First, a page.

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Sage paperbacks Menard, S. (2002). Applied logistic regression analysis (2nd ed.). London: Sage. Jaccard, J. (2001). Interaction effects in logistic regression. London: Sage.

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**Tabachnik, B. G. , & Fidell, L. S. (2007)**

Tabachnik, B. G., & Fidell, L. S. (2007). Using multivariate statistics (5th ed.). Boston: Allyn & Bacon. Field, A. (2005). Discovering statistics using SPSS for Windows: Advanced techniques for the beginner (2nd ed.). London: Sage.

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Appendix Logarithms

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A logarithmic system In a LOGARITHMIC SYSTEM, numbers are expressed as POWERS of a constant known as the BASE. The numbers 10, 100, 1000, 10,000, 100, 000 and 1, 000,000 can all be expressed as powers of 10 thus:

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Definition of a log The log of a number is the power to which the base must be raised to equal the number. So, since 1000 = 103, the log of 1000 to the base 10 is 3. The two most common bases are 10 and the number e, where e ≈ 2.72 Logs to the base e are known as NATURAL LOGS.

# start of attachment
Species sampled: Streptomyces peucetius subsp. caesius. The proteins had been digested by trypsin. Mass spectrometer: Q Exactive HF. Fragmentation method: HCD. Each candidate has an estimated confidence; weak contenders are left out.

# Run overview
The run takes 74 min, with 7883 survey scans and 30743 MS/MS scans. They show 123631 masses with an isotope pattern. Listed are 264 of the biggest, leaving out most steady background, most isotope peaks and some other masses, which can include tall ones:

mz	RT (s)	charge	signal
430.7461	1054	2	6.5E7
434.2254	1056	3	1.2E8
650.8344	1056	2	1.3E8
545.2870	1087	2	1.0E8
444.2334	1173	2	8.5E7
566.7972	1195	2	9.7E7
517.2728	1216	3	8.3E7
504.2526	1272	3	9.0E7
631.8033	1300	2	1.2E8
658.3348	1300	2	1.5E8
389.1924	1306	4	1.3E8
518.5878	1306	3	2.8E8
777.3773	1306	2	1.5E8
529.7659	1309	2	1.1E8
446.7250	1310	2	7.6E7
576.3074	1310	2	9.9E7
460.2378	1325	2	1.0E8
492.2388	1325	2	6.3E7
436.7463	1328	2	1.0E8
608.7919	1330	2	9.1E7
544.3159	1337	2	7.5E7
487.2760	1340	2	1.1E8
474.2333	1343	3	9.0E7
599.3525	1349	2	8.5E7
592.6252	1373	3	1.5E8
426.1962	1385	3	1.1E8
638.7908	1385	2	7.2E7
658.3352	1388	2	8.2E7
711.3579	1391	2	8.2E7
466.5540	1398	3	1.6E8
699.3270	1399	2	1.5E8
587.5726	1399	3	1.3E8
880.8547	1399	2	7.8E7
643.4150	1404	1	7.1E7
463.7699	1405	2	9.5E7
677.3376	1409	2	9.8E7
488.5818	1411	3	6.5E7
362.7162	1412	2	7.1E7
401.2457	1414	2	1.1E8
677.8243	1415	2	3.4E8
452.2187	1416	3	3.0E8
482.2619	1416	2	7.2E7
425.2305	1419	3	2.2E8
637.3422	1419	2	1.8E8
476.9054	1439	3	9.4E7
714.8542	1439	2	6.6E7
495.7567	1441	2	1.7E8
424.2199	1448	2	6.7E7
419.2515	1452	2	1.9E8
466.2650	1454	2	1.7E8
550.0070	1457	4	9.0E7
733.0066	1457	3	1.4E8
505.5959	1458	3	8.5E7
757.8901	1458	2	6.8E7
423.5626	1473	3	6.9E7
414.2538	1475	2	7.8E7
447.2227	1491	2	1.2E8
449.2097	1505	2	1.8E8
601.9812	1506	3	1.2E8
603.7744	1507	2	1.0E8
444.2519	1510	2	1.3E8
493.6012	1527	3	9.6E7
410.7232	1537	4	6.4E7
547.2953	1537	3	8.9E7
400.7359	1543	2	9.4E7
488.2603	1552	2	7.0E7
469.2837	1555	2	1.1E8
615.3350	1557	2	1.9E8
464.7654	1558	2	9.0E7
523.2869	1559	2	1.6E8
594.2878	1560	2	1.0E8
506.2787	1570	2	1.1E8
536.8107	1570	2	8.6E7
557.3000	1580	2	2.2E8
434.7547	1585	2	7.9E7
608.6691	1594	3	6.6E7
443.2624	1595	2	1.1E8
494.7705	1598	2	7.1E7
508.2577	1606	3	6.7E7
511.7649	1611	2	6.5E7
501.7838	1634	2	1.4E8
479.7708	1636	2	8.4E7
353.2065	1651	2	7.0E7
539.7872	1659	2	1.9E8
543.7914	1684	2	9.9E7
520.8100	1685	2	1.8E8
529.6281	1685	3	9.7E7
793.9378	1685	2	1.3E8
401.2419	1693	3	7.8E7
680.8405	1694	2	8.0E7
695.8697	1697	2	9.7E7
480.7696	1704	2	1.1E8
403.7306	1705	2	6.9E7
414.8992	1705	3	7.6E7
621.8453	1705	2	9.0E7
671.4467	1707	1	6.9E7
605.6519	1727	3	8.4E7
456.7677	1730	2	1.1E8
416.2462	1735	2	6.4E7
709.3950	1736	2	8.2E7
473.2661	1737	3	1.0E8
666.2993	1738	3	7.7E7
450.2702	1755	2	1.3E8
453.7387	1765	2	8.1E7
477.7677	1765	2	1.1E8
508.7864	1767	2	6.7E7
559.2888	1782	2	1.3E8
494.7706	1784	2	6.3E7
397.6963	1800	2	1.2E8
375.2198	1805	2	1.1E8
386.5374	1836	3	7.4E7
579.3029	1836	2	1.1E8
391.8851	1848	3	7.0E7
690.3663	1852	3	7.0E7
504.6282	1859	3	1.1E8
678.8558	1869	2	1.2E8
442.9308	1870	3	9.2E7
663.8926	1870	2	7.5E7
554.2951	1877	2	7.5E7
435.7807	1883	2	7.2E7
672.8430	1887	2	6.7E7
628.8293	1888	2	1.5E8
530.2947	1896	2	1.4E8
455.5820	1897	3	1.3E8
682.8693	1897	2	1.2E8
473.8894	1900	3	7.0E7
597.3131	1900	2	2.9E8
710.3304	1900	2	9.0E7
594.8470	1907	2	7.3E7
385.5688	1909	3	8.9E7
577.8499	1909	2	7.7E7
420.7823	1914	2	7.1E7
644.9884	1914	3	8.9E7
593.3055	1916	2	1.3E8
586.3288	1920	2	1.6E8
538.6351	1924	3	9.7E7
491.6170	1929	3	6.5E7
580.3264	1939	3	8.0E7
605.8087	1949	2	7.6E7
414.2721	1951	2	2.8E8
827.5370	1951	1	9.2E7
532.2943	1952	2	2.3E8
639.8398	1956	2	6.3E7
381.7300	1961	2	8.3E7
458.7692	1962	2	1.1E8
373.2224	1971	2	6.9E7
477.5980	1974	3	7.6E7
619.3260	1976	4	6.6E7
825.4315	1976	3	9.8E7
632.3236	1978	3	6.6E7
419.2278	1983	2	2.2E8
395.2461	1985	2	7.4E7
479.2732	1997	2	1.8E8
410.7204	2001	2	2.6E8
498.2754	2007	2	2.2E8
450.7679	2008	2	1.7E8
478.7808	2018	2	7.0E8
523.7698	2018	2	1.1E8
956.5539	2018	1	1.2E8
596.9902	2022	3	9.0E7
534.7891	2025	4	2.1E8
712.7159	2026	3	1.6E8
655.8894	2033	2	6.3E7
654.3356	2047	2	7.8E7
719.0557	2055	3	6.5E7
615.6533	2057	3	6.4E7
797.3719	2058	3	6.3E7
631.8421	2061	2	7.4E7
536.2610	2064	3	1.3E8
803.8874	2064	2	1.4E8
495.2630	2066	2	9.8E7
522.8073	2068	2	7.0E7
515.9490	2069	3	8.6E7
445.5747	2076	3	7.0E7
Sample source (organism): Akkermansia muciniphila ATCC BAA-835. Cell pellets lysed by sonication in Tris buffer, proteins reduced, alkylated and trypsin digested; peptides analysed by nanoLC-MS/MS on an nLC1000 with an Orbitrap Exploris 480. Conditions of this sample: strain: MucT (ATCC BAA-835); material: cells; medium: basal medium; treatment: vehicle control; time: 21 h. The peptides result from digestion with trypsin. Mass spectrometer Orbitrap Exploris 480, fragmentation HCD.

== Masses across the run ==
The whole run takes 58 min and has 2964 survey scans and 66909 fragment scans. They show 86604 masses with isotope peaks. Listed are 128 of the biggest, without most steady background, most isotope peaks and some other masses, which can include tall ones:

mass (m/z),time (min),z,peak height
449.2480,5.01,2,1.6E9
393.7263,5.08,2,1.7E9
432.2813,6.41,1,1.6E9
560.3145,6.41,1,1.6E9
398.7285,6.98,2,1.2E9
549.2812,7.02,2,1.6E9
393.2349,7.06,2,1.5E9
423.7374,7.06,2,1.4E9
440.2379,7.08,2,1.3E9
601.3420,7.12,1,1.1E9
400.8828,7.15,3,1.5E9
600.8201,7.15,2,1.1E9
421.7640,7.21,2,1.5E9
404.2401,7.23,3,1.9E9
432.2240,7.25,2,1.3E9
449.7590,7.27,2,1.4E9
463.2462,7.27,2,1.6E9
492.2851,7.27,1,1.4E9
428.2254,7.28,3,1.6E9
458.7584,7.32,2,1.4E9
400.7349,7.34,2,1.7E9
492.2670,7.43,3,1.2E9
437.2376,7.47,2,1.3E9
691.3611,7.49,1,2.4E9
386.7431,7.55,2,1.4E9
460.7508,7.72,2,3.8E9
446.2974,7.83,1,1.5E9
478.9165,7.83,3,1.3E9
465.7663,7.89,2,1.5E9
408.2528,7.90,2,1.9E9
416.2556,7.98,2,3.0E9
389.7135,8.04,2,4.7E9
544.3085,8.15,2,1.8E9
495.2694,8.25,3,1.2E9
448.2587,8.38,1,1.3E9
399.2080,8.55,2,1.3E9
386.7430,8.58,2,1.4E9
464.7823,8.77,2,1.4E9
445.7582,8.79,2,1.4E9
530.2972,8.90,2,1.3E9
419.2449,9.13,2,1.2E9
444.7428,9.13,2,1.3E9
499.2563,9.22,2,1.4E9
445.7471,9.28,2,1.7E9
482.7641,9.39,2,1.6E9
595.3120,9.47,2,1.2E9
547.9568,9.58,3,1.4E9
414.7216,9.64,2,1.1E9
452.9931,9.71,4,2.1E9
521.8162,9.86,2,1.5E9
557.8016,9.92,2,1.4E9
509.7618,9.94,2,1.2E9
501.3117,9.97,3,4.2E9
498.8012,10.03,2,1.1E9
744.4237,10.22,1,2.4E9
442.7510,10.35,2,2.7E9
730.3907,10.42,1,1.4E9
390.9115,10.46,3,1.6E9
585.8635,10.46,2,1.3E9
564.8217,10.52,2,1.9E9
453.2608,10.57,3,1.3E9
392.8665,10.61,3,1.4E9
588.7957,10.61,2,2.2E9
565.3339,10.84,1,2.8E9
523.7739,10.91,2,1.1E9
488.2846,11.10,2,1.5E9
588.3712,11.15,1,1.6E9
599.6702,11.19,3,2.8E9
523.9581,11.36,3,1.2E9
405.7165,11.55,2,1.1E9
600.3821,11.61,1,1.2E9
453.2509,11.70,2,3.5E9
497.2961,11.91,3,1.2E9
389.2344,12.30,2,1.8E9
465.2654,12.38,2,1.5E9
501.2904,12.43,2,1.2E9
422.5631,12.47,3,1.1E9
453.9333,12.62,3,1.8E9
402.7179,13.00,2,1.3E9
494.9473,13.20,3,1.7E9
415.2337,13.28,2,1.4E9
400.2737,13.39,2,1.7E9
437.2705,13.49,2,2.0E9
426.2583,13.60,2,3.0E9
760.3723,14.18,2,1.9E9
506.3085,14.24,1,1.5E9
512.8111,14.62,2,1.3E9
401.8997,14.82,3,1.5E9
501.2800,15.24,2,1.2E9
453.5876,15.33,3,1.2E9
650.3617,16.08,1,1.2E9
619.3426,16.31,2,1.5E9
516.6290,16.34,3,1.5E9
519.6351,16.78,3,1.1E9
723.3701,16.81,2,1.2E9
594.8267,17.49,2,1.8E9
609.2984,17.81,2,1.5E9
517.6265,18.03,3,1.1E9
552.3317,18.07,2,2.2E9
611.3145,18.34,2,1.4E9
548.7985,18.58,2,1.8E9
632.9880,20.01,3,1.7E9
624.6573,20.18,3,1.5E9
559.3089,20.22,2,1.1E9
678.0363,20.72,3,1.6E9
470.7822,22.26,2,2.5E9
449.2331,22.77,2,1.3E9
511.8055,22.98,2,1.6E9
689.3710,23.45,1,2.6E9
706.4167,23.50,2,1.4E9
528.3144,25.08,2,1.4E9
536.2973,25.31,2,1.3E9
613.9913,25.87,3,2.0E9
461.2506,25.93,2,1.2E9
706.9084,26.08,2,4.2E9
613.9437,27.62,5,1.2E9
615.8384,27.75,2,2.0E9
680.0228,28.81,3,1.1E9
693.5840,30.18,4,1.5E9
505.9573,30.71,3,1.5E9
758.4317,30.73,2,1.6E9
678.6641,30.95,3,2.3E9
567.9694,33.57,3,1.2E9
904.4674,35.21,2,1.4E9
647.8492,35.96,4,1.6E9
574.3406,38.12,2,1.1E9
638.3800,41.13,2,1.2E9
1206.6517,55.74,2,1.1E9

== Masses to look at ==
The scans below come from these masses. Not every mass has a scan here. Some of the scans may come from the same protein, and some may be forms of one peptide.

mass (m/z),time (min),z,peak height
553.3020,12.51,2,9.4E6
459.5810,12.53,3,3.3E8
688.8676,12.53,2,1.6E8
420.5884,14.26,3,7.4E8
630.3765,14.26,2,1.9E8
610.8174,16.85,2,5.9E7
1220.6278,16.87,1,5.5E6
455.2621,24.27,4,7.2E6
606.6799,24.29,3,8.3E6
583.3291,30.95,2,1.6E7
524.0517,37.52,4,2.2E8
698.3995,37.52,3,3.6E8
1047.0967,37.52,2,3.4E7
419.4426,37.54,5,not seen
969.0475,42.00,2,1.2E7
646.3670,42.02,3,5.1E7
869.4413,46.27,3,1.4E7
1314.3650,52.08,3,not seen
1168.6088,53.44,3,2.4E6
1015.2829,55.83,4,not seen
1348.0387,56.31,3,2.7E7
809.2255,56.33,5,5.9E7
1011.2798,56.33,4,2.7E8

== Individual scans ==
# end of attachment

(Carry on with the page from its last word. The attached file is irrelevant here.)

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Notation for logs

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The antilog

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**The exponential function**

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The laws of logs The definition of the antilog is the key to the derivation of the LAWS OF LOGARITHMS. For example, the log of the PRODUCT is the SUM of the logs.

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**Three laws of logs The log of the PRODUCT is the SUM of the logs.**

The log of the QUOTIENT is the DIFFERENCE between the logs. The log of the POWER is the power TIMES the log.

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**Things to remember about logs**

There is no log for a negative number. The log of zero is –∞ (minus infinity). A log can have a negative value. It does so when the number is a PROPER FRACTION (numerator less than the denominator, so with a value between zero and 1). The log of 1 is zero.